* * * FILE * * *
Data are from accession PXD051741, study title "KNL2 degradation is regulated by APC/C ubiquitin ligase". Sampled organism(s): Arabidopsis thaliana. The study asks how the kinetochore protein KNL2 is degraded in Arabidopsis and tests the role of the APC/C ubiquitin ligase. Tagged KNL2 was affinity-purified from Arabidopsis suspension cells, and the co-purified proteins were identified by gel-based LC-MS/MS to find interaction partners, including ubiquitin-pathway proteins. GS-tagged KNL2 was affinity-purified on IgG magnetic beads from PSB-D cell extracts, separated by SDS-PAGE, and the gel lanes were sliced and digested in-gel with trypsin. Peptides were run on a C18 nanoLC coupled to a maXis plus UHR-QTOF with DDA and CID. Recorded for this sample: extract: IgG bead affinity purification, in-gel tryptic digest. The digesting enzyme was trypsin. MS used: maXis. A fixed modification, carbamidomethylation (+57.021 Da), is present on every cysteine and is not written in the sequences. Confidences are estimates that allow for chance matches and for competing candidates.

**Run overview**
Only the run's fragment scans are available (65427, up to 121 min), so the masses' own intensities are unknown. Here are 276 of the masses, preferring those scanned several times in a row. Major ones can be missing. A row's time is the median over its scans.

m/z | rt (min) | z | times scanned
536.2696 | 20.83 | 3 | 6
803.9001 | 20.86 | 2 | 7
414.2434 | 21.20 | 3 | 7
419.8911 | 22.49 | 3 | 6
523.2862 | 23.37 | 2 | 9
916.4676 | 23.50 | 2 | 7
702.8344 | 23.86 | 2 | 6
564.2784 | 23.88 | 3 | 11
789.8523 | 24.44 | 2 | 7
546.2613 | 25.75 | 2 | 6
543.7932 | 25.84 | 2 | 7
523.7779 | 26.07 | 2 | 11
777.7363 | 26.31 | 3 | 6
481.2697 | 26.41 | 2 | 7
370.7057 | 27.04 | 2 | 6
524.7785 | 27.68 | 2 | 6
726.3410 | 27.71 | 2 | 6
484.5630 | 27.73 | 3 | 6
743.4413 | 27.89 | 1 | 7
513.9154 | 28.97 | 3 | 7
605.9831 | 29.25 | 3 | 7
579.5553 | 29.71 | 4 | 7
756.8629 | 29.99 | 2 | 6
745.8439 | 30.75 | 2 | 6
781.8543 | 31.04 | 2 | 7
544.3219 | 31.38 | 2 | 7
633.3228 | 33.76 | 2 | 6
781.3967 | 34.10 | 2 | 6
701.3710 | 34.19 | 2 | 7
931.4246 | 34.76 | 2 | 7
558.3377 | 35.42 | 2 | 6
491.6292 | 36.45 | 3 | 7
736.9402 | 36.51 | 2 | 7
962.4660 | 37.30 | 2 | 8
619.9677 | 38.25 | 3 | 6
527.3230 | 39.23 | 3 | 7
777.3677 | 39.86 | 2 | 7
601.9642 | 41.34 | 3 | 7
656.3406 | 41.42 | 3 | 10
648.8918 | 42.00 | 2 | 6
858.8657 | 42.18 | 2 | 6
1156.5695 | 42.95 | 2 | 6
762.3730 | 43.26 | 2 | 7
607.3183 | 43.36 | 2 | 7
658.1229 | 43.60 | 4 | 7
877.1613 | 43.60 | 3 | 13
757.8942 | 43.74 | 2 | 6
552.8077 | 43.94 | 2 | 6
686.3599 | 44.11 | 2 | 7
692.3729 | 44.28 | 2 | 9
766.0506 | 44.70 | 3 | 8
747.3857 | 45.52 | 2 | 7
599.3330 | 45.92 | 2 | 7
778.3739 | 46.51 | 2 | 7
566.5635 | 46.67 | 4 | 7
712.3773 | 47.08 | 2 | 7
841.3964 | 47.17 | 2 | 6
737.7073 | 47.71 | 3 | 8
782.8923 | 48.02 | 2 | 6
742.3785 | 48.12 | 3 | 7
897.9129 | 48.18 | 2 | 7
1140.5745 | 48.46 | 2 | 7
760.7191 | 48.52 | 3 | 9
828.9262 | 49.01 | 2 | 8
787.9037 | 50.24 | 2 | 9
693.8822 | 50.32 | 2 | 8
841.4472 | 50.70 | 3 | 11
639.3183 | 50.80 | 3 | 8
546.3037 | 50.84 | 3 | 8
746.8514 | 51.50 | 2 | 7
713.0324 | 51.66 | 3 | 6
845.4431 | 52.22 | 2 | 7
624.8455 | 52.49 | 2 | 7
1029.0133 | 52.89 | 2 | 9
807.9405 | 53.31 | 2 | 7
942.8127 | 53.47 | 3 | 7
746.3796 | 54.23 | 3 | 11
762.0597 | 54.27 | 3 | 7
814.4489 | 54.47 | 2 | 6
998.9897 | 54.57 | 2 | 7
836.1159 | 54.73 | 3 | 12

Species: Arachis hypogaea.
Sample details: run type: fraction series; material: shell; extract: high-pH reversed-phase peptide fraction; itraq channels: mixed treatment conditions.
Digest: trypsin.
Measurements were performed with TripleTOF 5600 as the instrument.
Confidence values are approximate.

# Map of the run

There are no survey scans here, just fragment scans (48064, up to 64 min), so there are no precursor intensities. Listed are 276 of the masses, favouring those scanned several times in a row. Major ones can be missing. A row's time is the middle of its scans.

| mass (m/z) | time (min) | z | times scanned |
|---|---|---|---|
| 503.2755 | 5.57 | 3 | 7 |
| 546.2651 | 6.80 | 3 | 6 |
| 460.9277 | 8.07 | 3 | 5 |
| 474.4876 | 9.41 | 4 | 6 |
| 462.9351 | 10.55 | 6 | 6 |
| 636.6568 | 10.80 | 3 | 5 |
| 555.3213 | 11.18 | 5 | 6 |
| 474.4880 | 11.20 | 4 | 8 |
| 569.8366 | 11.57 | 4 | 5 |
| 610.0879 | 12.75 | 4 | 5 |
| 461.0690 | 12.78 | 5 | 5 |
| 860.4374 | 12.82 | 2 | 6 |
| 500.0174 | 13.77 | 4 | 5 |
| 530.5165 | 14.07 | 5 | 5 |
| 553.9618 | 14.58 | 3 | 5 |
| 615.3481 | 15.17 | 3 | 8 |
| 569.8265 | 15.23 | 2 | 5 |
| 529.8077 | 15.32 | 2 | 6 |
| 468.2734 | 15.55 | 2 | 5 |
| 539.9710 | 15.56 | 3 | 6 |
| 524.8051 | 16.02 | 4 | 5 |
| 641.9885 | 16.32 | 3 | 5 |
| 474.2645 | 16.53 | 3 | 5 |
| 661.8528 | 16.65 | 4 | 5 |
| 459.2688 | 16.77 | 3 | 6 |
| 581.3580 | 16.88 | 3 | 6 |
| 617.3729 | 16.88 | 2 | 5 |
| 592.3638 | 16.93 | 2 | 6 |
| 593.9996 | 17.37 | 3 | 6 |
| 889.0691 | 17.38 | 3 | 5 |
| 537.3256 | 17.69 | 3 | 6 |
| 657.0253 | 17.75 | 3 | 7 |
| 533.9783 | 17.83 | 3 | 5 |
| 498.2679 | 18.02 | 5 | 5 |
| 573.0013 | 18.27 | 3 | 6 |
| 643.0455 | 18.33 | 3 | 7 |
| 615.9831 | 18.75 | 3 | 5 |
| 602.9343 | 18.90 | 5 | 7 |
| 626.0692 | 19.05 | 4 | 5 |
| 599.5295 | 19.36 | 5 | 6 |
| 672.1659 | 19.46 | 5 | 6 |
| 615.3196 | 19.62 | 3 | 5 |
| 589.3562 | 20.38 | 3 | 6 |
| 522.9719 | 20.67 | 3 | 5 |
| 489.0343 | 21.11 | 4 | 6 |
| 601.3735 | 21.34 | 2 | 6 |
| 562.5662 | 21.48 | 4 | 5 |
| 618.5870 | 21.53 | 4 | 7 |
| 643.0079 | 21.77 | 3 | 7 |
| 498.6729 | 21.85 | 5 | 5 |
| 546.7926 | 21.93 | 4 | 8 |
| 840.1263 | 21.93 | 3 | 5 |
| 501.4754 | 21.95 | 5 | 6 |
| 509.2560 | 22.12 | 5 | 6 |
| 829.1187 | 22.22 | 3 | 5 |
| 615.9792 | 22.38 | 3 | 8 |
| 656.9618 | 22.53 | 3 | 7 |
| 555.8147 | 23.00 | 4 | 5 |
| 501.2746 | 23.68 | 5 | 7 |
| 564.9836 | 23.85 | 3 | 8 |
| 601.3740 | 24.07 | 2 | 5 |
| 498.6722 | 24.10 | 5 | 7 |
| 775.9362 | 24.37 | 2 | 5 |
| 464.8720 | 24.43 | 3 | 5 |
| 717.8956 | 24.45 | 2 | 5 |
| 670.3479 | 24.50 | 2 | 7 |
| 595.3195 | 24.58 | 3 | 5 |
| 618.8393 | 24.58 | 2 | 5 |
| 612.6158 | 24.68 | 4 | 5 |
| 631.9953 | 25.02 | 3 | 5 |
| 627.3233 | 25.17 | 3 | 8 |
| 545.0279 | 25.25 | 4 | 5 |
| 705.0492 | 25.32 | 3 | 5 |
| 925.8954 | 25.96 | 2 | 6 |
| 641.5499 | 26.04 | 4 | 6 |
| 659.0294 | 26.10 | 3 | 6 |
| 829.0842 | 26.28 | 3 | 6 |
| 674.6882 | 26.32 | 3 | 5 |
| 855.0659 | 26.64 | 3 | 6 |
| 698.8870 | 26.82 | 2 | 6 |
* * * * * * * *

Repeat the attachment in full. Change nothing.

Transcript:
Data are from accession PXD051741, study title "KNL2 degradation is regulated by APC/C ubiquitin ligase". Sampled organism(s): Arabidopsis thaliana. The study asks how the kinetochore protein KNL2 is degraded in Arabidopsis and tests the role of the APC/C ubiquitin ligase. Tagged KNL2 was affinity-purified from Arabidopsis suspension cells, and the co-purified proteins were identified by gel-based LC-MS/MS to find interaction partners, including ubiquitin-pathway proteins. GS-tagged KNL2 was affinity-purified on IgG magnetic beads from PSB-D cell extracts, separated by SDS-PAGE, and the gel lanes were sliced and digested in-gel with trypsin. Peptides were run on a C18 nanoLC coupled to a maXis plus UHR-QTOF with DDA and CID. Recorded for this sample: extract: IgG bead affinity purification, in-gel tryptic digest. The digesting enzyme was trypsin. MS used: maXis. A fixed modification, carbamidomethylation (+57.021 Da), is present on every cysteine and is not written in the sequences. Confidences are estimates that allow for chance matches and for competing candidates.

**Run overview**
Only the run's fragment scans are available (65427, up to 121 min), so the masses' own intensities are unknown. Here are 276 of the masses, preferring those scanned several times in a row. Major ones can be missing. A row's time is the median over its scans.

m/z | rt (min) | z | times scanned
536.2696 | 20.83 | 3 | 6
803.9001 | 20.86 | 2 | 7
414.2434 | 21.20 | 3 | 7
419.8911 | 22.49 | 3 | 6
523.2862 | 23.37 | 2 | 9
916.4676 | 23.50 | 2 | 7
702.8344 | 23.86 | 2 | 6
564.2784 | 23.88 | 3 | 11
789.8523 | 24.44 | 2 | 7
546.2613 | 25.75 | 2 | 6
543.7932 | 25.84 | 2 | 7
523.7779 | 26.07 | 2 | 11
777.7363 | 26.31 | 3 | 6
481.2697 | 26.41 | 2 | 7
370.7057 | 27.04 | 2 | 6
524.7785 | 27.68 | 2 | 6
726.3410 | 27.71 | 2 | 6
484.5630 | 27.73 | 3 | 6
743.4413 | 27.89 | 1 | 7
513.9154 | 28.97 | 3 | 7
605.9831 | 29.25 | 3 | 7
579.5553 | 29.71 | 4 | 7
756.8629 | 29.99 | 2 | 6
745.8439 | 30.75 | 2 | 6
781.8543 | 31.04 | 2 | 7
544.3219 | 31.38 | 2 | 7
633.3228 | 33.76 | 2 | 6
781.3967 | 34.10 | 2 | 6
701.3710 | 34.19 | 2 | 7
931.4246 | 34.76 | 2 | 7
558.3377 | 35.42 | 2 | 6
491.6292 | 36.45 | 3 | 7
736.9402 | 36.51 | 2 | 7
962.4660 | 37.30 | 2 | 8
619.9677 | 38.25 | 3 | 6
527.3230 | 39.23 | 3 | 7
777.3677 | 39.86 | 2 | 7
601.9642 | 41.34 | 3 | 7
656.3406 | 41.42 | 3 | 10
648.8918 | 42.00 | 2 | 6
858.8657 | 42.18 | 2 | 6
1156.5695 | 42.95 | 2 | 6
762.3730 | 43.26 | 2 | 7
607.3183 | 43.36 | 2 | 7
658.1229 | 43.60 | 4 | 7
877.1613 | 43.60 | 3 | 13
757.8942 | 43.74 | 2 | 6
552.8077 | 43.94 | 2 | 6
686.3599 | 44.11 | 2 | 7
692.3729 | 44.28 | 2 | 9
766.0506 | 44.70 | 3 | 8
747.3857 | 45.52 | 2 | 7
599.3330 | 45.92 | 2 | 7
778.3739 | 46.51 | 2 | 7
566.5635 | 46.67 | 4 | 7
712.3773 | 47.08 | 2 | 7
841.3964 | 47.17 | 2 | 6
737.7073 | 47.71 | 3 | 8
782.8923 | 48.02 | 2 | 6
742.3785 | 48.12 | 3 | 7
897.9129 | 48.18 | 2 | 7
1140.5745 | 48.46 | 2 | 7
760.7191 | 48.52 | 3 | 9
828.9262 | 49.01 | 2 | 8
787.9037 | 50.24 | 2 | 9
693.8822 | 50.32 | 2 | 8
841.4472 | 50.70 | 3 | 11
639.3183 | 50.80 | 3 | 8
546.3037 | 50.84 | 3 | 8
746.8514 | 51.50 | 2 | 7
713.0324 | 51.66 | 3 | 6
845.4431 | 52.22 | 2 | 7
624.8455 | 52.49 | 2 | 7
1029.0133 | 52.89 | 2 | 9
807.9405 | 53.31 | 2 | 7
942.8127 | 53.47 | 3 | 7
746.3796 | 54.23 | 3 | 11
762.0597 | 54.27 | 3 | 7
814.4489 | 54.47 | 2 | 6
998.9897 | 54.57 | 2 | 7
836.1159 | 54.73 | 3 | 12

Species: Arachis hypogaea.
Sample details: run type: fraction series; material: shell; extract: high-pH reversed-phase peptide fraction; itraq channels: mixed treatment conditions.
Digest: trypsin.
Measurements were performed with TripleTOF 5600 as the instrument.
Confidence values are approximate.

# Map of the run

There are no survey scans here, just fragment scans (48064, up to 64 min), so there are no precursor intensities. Listed are 276 of the masses, favouring those scanned several times in a row. Major ones can be missing. A row's time is the middle of its scans.

| mass (m/z) | time (min) | z | times scanned |
|---|---|---|---|
| 503.2755 | 5.57 | 3 | 7 |
| 546.2651 | 6.80 | 3 | 6 |
| 460.9277 | 8.07 | 3 | 5 |
| 474.4876 | 9.41 | 4 | 6 |
| 462.9351 | 10.55 | 6 | 6 |
| 636.6568 | 10.80 | 3 | 5 |
| 555.3213 | 11.18 | 5 | 6 |
| 474.4880 | 11.20 | 4 | 8 |
| 569.8366 | 11.57 | 4 | 5 |
| 610.0879 | 12.75 | 4 | 5 |
| 461.0690 | 12.78 | 5 | 5 |
| 860.4374 | 12.82 | 2 | 6 |
| 500.0174 | 13.77 | 4 | 5 |
| 530.5165 | 14.07 | 5 | 5 |
| 553.9618 | 14.58 | 3 | 5 |
| 615.3481 | 15.17 | 3 | 8 |
| 569.8265 | 15.23 | 2 | 5 |
| 529.8077 | 15.32 | 2 | 6 |
| 468.2734 | 15.55 | 2 | 5 |
| 539.9710 | 15.56 | 3 | 6 |
| 524.8051 | 16.02 | 4 | 5 |
| 641.9885 | 16.32 | 3 | 5 |
| 474.2645 | 16.53 | 3 | 5 |
| 661.8528 | 16.65 | 4 | 5 |
| 459.2688 | 16.77 | 3 | 6 |
| 581.3580 | 16.88 | 3 | 6 |
| 617.3729 | 16.88 | 2 | 5 |
| 592.3638 | 16.93 | 2 | 6 |
| 593.9996 | 17.37 | 3 | 6 |
| 889.0691 | 17.38 | 3 | 5 |
| 537.3256 | 17.69 | 3 | 6 |
| 657.0253 | 17.75 | 3 | 7 |
| 533.9783 | 17.83 | 3 | 5 |
| 498.2679 | 18.02 | 5 | 5 |
| 573.0013 | 18.27 | 3 | 6 |
| 643.0455 | 18.33 | 3 | 7 |
| 615.9831 | 18.75 | 3 | 5 |
| 602.9343 | 18.90 | 5 | 7 |
| 626.0692 | 19.05 | 4 | 5 |
| 599.5295 | 19.36 | 5 | 6 |
| 672.1659 | 19.46 | 5 | 6 |
| 615.3196 | 19.62 | 3 | 5 |
| 589.3562 | 20.38 | 3 | 6 |
| 522.9719 | 20.67 | 3 | 5 |
| 489.0343 | 21.11 | 4 | 6 |
| 601.3735 | 21.34 | 2 | 6 |
| 562.5662 | 21.48 | 4 | 5 |
| 618.5870 | 21.53 | 4 | 7 |
| 643.0079 | 21.77 | 3 | 7 |
| 498.6729 | 21.85 | 5 | 5 |
| 546.7926 | 21.93 | 4 | 8 |
| 840.1263 | 21.93 | 3 | 5 |
| 501.4754 | 21.95 | 5 | 6 |
| 509.2560 | 22.12 | 5 | 6 |
| 829.1187 | 22.22 | 3 | 5 |
| 615.9792 | 22.38 | 3 | 8 |
| 656.9618 | 22.53 | 3 | 7 |
| 555.8147 | 23.00 | 4 | 5 |
| 501.2746 | 23.68 | 5 | 7 |
| 564.9836 | 23.85 | 3 | 8 |
| 601.3740 | 24.07 | 2 | 5 |
| 498.6722 | 24.10 | 5 | 7 |
| 775.9362 | 24.37 | 2 | 5 |
| 464.8720 | 24.43 | 3 | 5 |
| 717.8956 | 24.45 | 2 | 5 |
| 670.3479 | 24.50 | 2 | 7 |
| 595.3195 | 24.58 | 3 | 5 |
| 618.8393 | 24.58 | 2 | 5 |
| 612.6158 | 24.68 | 4 | 5 |
| 631.9953 | 25.02 | 3 | 5 |
| 627.3233 | 25.17 | 3 | 8 |
| 545.0279 | 25.25 | 4 | 5 |
| 705.0492 | 25.32 | 3 | 5 |
| 925.8954 | 25.96 | 2 | 6 |
| 641.5499 | 26.04 | 4 | 6 |
| 659.0294 | 26.10 | 3 | 6 |
| 829.0842 | 26.28 | 3 | 6 |
| 674.6882 | 26.32 | 3 | 5 |
| 855.0659 | 26.64 | 3 | 6 |
| 698.8870 | 26.82 | 2 | 6 |